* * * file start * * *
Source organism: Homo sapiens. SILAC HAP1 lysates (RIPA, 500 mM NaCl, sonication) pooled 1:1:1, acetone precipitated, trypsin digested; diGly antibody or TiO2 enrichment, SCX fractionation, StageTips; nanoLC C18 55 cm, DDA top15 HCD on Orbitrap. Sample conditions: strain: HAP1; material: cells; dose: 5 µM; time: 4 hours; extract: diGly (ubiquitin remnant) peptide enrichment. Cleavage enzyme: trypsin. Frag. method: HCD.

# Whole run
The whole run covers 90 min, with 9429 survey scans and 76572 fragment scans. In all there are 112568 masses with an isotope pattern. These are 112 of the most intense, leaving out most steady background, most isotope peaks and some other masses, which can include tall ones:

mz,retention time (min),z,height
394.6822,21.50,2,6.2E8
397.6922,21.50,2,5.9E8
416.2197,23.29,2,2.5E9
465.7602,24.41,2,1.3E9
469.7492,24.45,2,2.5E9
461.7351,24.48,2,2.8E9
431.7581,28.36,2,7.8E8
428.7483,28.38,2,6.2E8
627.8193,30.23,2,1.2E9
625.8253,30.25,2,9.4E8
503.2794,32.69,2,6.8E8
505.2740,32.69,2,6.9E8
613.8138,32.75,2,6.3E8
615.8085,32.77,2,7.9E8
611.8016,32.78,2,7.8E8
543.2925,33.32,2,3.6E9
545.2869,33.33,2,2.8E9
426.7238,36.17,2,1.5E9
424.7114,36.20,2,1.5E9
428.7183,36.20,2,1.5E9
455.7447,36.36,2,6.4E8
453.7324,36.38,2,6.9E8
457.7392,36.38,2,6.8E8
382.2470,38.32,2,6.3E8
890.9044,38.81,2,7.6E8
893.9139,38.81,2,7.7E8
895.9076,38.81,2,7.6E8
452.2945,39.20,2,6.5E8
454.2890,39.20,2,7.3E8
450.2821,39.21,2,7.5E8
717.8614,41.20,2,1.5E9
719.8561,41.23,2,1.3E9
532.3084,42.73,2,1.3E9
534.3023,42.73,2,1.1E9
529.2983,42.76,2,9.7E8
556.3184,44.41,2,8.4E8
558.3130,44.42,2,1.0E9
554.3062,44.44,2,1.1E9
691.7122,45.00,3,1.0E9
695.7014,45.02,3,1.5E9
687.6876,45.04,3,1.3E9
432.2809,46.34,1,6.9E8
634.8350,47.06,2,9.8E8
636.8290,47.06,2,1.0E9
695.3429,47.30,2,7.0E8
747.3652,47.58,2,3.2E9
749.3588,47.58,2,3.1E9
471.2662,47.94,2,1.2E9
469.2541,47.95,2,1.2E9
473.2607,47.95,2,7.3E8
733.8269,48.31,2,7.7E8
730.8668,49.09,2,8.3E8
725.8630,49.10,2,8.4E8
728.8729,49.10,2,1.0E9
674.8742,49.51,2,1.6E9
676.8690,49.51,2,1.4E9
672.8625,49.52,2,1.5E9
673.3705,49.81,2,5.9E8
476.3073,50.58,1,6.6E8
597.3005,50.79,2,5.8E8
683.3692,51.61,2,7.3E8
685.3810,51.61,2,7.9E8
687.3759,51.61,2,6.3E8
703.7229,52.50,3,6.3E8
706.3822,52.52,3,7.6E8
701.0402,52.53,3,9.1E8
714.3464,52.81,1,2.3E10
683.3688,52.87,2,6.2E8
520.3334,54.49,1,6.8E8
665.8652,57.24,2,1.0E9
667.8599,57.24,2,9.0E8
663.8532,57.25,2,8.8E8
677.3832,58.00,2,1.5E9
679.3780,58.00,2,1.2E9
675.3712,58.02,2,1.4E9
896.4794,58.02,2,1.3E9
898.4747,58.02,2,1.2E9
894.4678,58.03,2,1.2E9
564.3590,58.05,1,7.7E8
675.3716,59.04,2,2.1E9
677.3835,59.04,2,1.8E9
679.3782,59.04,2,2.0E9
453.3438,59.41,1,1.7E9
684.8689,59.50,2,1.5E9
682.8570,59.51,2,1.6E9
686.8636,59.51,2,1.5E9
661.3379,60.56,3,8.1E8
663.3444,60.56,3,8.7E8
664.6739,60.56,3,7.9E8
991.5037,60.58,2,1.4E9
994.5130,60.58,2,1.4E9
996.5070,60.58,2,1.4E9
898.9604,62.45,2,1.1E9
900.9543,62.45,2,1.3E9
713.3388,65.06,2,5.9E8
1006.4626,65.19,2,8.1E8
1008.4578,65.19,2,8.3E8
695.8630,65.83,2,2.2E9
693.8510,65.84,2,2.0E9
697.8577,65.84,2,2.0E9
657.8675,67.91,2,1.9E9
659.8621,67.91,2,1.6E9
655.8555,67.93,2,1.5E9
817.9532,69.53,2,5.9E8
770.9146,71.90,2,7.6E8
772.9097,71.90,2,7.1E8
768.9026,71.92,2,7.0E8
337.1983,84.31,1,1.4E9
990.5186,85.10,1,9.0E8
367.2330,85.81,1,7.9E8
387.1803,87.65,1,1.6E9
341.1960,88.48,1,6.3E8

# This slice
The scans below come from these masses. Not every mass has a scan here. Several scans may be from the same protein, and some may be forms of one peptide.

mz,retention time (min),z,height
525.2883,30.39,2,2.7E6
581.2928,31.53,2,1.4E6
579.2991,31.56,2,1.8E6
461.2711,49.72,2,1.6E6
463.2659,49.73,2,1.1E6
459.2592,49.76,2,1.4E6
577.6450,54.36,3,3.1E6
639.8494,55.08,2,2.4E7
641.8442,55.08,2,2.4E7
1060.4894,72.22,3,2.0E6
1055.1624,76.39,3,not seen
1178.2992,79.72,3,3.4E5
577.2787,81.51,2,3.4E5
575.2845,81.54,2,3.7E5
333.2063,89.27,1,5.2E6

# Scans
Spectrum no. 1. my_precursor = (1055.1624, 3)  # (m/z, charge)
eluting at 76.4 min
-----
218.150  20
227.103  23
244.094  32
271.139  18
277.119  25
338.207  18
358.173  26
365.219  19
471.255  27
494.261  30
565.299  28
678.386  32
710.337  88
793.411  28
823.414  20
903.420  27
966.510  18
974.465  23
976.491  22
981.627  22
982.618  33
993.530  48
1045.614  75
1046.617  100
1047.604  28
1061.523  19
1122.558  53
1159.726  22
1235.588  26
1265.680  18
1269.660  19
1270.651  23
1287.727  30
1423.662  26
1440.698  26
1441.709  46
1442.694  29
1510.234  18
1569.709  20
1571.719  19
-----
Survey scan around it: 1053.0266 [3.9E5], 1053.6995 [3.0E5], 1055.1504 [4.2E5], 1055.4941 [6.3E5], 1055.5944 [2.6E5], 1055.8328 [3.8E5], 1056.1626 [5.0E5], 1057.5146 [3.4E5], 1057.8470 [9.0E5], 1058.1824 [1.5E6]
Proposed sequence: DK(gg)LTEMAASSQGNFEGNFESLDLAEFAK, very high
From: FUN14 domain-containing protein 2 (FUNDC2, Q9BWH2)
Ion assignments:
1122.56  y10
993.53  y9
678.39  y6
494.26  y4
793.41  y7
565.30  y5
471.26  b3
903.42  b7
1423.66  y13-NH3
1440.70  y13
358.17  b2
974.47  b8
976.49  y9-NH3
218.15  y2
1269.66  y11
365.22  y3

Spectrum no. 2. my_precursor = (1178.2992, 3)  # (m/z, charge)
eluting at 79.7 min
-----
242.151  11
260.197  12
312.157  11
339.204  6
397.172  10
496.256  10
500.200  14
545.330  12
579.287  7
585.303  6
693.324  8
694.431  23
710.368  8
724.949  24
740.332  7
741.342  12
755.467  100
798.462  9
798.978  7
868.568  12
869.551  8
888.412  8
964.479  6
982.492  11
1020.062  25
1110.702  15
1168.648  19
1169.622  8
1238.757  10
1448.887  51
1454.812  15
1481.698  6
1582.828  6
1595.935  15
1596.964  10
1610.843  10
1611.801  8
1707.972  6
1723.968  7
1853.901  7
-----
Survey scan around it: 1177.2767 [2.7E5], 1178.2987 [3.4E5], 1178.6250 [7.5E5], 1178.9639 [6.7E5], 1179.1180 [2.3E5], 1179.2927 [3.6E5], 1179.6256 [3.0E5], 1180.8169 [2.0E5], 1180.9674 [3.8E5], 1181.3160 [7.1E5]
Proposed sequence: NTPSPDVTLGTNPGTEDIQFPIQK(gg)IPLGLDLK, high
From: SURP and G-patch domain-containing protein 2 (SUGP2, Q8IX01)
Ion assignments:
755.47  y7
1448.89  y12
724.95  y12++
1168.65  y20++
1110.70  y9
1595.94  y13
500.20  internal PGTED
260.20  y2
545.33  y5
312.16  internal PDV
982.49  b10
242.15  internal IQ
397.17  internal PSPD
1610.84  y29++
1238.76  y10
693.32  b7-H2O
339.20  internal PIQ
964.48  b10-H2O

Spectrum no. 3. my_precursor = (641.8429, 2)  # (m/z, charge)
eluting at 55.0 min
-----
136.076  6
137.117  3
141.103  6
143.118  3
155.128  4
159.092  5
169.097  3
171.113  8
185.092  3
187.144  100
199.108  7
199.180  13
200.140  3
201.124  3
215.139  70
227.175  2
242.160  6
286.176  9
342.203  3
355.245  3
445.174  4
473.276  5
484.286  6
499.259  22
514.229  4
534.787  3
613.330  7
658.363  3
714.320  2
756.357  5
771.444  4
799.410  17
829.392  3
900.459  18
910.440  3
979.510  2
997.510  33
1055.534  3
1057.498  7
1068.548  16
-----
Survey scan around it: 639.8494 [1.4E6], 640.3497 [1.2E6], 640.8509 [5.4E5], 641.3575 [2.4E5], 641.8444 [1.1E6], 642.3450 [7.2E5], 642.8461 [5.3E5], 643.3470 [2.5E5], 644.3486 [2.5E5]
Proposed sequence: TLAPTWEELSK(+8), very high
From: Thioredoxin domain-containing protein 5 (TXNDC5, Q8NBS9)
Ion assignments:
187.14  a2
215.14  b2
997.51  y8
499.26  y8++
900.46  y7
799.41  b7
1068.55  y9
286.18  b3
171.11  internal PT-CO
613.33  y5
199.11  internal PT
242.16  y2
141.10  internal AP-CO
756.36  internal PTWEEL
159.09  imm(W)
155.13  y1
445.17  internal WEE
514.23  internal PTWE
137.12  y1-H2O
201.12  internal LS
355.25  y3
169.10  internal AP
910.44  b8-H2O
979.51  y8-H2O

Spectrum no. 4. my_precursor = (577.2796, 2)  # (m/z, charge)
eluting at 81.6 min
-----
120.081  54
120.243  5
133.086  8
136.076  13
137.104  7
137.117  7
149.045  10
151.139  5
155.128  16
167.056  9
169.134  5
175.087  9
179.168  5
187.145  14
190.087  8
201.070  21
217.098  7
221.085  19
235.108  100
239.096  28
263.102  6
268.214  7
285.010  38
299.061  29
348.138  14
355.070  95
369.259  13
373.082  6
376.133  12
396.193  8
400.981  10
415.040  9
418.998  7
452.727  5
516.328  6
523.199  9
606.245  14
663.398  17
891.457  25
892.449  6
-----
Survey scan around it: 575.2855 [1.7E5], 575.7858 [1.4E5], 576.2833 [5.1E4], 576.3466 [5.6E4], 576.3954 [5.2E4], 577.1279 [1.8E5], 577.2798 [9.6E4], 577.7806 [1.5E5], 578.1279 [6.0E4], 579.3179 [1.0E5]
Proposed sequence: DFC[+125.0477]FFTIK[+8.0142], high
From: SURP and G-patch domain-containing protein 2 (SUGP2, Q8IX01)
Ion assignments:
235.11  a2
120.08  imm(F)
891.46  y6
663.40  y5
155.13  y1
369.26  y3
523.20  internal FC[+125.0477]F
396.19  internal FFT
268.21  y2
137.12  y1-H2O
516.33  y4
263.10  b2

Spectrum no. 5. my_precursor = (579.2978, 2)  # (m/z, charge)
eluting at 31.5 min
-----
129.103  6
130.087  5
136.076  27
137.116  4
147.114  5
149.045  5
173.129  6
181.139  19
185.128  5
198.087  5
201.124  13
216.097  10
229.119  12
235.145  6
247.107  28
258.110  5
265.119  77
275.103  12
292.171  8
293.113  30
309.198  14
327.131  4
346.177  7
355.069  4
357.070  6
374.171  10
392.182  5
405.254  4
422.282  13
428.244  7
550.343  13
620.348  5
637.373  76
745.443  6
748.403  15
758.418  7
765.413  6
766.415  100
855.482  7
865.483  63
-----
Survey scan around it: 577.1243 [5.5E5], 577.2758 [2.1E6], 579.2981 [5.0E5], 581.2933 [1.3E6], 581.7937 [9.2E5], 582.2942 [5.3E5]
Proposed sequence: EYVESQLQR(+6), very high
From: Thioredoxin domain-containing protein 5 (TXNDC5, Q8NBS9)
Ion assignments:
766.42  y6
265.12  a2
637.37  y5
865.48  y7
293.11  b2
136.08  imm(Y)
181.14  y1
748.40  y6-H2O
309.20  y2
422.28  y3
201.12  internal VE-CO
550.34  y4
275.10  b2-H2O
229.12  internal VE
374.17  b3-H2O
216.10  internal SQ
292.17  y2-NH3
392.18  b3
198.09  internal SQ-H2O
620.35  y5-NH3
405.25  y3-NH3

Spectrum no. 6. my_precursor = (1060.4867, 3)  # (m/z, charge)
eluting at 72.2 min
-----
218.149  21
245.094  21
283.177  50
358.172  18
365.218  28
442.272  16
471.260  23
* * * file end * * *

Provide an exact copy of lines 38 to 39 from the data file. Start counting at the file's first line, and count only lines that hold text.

534.3023,42.73,2,1.1E9
529.2983,42.76,2,9.7E8